Indeed, anti-choice activist Janet Porter recently said she hopes to apply the nefarious strategy of Texas’s abortion ban, which allows anyone to sue anyone who helps a person obtain an abortion, to LGBTQ issues in schools, making teachers, librarians, and school board members vulnerable to lawsuits for “pushing this garbage on our children.”

‘Rome Wasn’t Burned in a Day’: Return to a States’ Rights Constitution

In the name of federalism, the Supreme Court’s conservative and far-right justices have repeatedly weakened the federal Voting Rights Act, giving a green light to state legislators to pass wave after wave of voting restrictions. That is far from the only way that the right-wing legal movement hopes Trump’s justices can continue to “fundamentally change the country.”

In 2017, Republican congressional and White House aides told a conference of religious-right activists that getting a second Supreme Court justice would allow Trump to create “epic, titanic” shifts and undo New Deal and Great Society programs created when Democrats had wide congressional majorities. Trump also filled lower federal courts with ideologically minded judges who give hard-right justices like Alito and Thomas the “troops” to carry out their judicial counterrevolution.

Dismantling much of what the federal government does to address poverty and access to education and health care has been a long-term project, a reality reflected in a bit of Federalist Society humor: “Rome wasn’t burned in a day.” But right-wing funders knew their long-term investments could bring huge returns.

The confirmation of Trump’s third Supreme Court pick, Justice Amy Coney Barrett—who some anti-choice activists believe was anointed by God to help the Supreme Court overturn Roe—could also strengthen the religious right’s already successful push to weaponize and redefine religious liberty in ways that weaken the Establishment Clause, which prohibits the establishment of religion by Congress, and the separation between church and state.

The net result is all too clear. As tragic as it is, the reversal of Roe is just one step in the far-right campaign to rewrite the Constitution and gut fundamental rights, harming millions of Americans in the process.

America's conservatives adore​ Vladimir Putin’s far-right Christian Nationalism – more than freedom

Lauren Witzke, the Republican Party’s nominee for U.S. Senate from Delaware in 2020, gushed with praise for Vladimir Putin this week after the Russian dictator unleashed a military invasion against Ukraine. While somewhat shocking given the timing, Witzke’s admiration of Putin’s “Christian nationalism” has a long precedent among U.S. Christian right leaders, who embraced Putin as a “savior of Christian civilization” during the Obama administration.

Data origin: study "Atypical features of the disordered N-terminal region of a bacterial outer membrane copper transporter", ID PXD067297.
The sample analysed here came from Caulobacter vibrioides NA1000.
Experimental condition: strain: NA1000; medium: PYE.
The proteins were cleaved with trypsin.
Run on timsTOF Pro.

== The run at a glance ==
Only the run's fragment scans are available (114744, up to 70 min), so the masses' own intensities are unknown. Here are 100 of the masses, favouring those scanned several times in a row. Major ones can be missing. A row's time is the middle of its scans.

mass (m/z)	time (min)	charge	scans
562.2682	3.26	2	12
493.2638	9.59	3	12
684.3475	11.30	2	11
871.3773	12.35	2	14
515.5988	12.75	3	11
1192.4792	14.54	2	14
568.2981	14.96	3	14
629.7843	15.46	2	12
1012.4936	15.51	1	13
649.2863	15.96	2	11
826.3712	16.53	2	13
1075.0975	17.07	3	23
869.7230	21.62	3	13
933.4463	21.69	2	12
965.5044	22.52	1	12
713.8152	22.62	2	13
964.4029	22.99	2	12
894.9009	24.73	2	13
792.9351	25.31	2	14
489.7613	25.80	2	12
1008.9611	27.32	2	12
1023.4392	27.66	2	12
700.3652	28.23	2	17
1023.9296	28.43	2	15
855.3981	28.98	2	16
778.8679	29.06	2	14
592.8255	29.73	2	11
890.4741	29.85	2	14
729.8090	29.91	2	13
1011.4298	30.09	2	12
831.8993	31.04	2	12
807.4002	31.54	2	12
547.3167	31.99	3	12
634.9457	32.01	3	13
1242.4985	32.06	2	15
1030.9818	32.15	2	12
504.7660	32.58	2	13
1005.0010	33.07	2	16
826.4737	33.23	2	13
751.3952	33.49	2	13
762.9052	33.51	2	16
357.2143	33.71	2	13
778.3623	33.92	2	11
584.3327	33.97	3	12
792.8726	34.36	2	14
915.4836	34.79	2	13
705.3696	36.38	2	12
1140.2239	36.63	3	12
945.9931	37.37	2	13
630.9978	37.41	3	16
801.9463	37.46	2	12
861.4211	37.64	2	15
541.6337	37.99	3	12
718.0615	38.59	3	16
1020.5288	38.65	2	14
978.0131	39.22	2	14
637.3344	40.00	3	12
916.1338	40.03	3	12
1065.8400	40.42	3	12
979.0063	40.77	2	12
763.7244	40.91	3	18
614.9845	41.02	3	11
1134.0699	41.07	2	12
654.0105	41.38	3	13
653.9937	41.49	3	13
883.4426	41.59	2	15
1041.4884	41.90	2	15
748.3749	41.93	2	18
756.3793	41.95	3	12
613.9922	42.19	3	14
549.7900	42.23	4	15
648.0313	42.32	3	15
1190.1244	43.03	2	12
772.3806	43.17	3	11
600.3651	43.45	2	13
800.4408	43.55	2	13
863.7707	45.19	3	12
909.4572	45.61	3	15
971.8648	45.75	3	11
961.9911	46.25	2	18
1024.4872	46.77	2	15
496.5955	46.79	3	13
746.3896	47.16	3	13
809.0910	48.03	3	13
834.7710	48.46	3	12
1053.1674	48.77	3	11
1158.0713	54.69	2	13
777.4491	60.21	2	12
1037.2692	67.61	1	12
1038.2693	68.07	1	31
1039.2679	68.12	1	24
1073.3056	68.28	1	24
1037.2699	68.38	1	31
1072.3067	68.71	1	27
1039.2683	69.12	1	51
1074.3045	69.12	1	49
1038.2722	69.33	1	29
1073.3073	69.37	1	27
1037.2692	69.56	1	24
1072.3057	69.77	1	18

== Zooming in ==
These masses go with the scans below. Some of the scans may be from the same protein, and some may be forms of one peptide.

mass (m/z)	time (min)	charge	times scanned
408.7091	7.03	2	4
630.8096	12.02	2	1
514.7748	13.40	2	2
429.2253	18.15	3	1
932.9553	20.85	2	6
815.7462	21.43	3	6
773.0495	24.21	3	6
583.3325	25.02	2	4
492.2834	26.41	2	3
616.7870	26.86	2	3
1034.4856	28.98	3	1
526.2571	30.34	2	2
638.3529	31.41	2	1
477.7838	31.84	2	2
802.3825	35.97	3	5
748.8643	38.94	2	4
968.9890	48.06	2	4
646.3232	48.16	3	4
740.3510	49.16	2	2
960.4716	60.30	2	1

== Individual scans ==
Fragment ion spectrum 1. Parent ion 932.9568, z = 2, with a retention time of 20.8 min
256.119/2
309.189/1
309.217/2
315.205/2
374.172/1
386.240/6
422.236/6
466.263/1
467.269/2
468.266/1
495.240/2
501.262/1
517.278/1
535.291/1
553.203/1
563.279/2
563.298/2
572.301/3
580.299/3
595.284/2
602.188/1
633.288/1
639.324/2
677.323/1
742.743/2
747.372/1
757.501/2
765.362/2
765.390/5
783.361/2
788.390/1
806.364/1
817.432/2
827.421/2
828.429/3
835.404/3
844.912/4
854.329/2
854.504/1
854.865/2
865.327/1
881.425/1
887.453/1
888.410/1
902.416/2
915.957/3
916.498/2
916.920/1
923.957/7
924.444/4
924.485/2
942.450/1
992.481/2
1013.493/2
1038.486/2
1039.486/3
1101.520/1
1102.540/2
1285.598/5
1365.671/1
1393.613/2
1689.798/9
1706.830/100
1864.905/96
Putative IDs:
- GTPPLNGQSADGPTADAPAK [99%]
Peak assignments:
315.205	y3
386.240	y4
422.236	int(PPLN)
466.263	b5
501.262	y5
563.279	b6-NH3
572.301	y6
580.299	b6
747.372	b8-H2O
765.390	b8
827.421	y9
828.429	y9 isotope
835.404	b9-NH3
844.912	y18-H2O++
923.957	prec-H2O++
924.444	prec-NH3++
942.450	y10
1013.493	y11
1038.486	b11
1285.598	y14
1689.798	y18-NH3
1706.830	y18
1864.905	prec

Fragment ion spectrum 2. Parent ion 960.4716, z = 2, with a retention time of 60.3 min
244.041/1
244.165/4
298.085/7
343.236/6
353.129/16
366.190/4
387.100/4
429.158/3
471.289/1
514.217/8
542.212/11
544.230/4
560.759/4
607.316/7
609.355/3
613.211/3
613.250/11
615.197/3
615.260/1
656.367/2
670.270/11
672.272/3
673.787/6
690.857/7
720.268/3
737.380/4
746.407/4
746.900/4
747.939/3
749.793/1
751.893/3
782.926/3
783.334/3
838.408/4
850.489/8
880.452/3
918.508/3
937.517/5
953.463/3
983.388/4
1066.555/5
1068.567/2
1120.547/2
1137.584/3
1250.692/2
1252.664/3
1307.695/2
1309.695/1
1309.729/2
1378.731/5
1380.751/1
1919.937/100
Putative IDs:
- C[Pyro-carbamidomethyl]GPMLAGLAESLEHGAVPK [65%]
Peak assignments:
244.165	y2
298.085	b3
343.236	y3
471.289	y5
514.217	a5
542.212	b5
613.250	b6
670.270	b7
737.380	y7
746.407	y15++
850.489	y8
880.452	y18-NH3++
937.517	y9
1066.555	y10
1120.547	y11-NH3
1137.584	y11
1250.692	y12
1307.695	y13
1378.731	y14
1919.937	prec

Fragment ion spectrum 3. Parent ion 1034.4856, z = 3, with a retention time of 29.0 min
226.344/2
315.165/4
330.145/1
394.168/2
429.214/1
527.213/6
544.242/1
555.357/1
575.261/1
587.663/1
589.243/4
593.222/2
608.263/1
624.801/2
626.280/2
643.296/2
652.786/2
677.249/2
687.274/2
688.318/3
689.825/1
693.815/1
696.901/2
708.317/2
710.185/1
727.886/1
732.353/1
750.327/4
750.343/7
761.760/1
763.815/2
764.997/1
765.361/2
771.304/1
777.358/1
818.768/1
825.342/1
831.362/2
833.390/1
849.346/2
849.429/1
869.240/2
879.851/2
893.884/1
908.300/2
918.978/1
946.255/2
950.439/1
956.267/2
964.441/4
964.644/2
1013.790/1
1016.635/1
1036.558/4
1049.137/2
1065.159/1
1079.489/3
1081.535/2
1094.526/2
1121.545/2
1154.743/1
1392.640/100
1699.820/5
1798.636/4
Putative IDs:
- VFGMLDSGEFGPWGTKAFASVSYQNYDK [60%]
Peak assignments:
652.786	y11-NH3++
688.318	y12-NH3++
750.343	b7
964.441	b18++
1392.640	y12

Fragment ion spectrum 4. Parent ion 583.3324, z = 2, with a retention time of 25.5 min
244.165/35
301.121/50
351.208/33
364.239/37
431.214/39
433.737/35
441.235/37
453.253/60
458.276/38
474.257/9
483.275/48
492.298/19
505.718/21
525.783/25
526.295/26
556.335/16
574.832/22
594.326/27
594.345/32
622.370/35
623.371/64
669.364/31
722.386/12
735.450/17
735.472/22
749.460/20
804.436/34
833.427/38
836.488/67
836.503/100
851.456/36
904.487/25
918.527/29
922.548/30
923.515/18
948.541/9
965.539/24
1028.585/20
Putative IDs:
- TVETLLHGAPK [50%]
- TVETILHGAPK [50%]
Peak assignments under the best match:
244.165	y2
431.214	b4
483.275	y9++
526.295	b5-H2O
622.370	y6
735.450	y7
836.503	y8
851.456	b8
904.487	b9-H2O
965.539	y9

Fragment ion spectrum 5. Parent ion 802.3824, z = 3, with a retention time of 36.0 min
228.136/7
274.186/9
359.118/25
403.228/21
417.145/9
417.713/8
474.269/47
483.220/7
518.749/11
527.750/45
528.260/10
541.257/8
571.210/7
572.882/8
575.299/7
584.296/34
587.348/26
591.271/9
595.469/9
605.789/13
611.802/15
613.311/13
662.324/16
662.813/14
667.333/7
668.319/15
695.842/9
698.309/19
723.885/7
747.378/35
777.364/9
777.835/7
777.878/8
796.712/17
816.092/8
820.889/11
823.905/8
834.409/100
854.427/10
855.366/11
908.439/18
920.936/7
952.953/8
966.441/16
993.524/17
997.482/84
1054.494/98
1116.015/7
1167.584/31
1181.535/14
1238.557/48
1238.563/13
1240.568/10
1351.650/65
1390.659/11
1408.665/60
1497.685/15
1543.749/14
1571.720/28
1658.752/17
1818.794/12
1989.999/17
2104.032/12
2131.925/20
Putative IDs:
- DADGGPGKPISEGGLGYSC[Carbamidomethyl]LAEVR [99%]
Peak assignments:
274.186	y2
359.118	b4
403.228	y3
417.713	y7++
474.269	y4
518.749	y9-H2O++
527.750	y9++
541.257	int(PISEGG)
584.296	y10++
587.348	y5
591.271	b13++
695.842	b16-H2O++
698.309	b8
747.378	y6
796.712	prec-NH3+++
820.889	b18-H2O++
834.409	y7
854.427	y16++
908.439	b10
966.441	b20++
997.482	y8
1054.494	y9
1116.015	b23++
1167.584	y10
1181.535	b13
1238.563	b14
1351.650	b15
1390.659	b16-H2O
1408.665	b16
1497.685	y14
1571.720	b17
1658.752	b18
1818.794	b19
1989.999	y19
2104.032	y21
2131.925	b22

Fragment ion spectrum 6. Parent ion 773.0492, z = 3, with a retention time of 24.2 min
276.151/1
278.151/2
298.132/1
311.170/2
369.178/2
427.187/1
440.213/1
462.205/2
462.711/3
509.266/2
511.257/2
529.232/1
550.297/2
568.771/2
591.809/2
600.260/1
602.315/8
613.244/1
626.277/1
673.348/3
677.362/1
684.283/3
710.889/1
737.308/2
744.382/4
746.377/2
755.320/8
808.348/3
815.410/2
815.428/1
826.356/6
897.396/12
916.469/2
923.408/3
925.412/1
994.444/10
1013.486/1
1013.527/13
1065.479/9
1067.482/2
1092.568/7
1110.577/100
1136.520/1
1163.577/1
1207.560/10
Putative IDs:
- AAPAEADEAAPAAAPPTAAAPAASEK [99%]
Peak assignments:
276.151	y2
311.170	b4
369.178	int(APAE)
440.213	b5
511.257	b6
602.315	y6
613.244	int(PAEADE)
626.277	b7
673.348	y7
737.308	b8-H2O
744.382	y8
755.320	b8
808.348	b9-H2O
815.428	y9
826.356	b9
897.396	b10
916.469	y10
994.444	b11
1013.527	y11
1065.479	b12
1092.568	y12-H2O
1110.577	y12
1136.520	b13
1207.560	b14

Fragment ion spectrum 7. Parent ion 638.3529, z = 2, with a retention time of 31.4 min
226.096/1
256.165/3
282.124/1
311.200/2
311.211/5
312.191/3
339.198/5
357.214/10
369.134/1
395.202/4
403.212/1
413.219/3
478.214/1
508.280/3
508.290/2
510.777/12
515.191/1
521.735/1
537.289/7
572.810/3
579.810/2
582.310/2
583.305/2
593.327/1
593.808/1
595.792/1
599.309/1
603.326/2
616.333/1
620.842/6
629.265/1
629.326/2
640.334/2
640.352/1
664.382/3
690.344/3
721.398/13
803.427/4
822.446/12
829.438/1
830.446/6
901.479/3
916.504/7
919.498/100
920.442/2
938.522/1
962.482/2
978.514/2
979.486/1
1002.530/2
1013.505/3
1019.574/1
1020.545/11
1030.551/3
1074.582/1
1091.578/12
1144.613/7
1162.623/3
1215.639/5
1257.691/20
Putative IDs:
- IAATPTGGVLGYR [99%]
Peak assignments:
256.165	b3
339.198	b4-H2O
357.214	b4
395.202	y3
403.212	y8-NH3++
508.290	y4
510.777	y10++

Shortly after Donald Trump became president, far-right activist Pat Buchanan praised Putin as “a God-and-country Russian patriot” and champion of Christianity “against the Western progressive vision of what mankind’s future ought to be.”

In 2018, prominent Trump-aligned dominionist Lance Wallnau brushed aside Putin’s tendency to kill journalists and run the country “like a mafia state,” and praised Putin’s anti-LGBTQ policies as having been “shaped by Christians,” adding, “I fear more liberals in America than I fear Putin in Russia.”

At an infamous 2018 press conference with Putin and Trump, the U.S. president said he was more inclined to believe Putin than U.S. intelligence agencies that had concluded the Russian government had interfered with the 2016 election. Far-right figures like conspiracy theorist Alex Jones were thrilled when Putin mentioned philanthropist George Soros, who many on the far-right portray as the embodiment of sinister globalism. InfoWars’ Jerome Corsi declared Trump and Putin were working together in a “fight to death with the deep state.”

Christian nationalists in the U.S. cry “religious persecution” over business owners being required to abide by anti-discrimination laws, but they don’t spend much time decrying Putin’s actualassaults on the religious freedom of non-Russian Orthodox Christians and other religious minorities in Russia—and in Russian-occupied Eastern Ukraine.

Putin’s government has been a key ally of American Christian right groups who happily partner with the world’s most repressive regimes in order to promote “traditional” views of family, sexuality, and gender, as well as to try to prevent and reverse international recognition of reproductive rights or the equality of LGBTQ people.

The alliance between U.S. and Russian promoters of “traditional values” goes back further than the Trump administration to the creation of the World Congress of Families. When the WCF’s parent organization was rebranded as the International Organization for Families with anti-marriage-equality crusader Brian Brown at the helm, he made a trip to Russia to seek funding from oligarchs and political operatives aligned with Putin. Indeed, Brown spends enough time in Russia to have a favorite restaurant at Moscow’s airport. In 2013, Brown joined far-right European activists on a trip to Russia where he praised pending legislation to ban adoption by same-sex couples. In 2014, when the WCF announced plans for a Moscow summit, WCF leaders defended Putin from Western critics.

A major funder of the World Congress of Families is Putin-aligned billionaire Konstantin Malofeev, known as “God’s Oligarch” for his close ties to the Russian Orthodox Church. Malofeev wants to bring back the Russian monarchy, with Putin himself as a possible tsar. At WCF’s global summit in 2013, Malofeev reportedly told the “traditional values” activists that “Christian Russia can help liberate the West from the new liberal anti-Christian totalitarianism of political correctness, gender ideology, mass-media censorship and neo-Marxist dogma.”

Right Wing Watch reported on the adoration showered on Putin by the U.S. Christian right in 2015:

Evangelist Franklin Graham hailed Putin as a hero for taking “a stand to protect his nation’s children from the damaging effects of any gay and lesbian agenda” even as “America’s own morality has fallen so far on this issue”; Bryan Fischer called Putin a “lion of Christianity” and calledupon U.S. lawmakers to adopt similar speech prohibitions; Matt Barber marveled that Putin was able to “out-Christian our once-Christian nation”; Sam Rohrer called Putin “the moral leader of the world”; Scott Lively lavishedpraiseonPutin for “championing traditional marriage and Christian values”; and Rush Limbaugh applauded Putin for stopping “a full-frontal assault on what has always been considered normalcy.”

That same year, radical conspiracy theorist Alex Jones praised Putin for promoting “masculine men” and homeschooling.

This article was originally published by Right Wing Watch and is republished here by permission.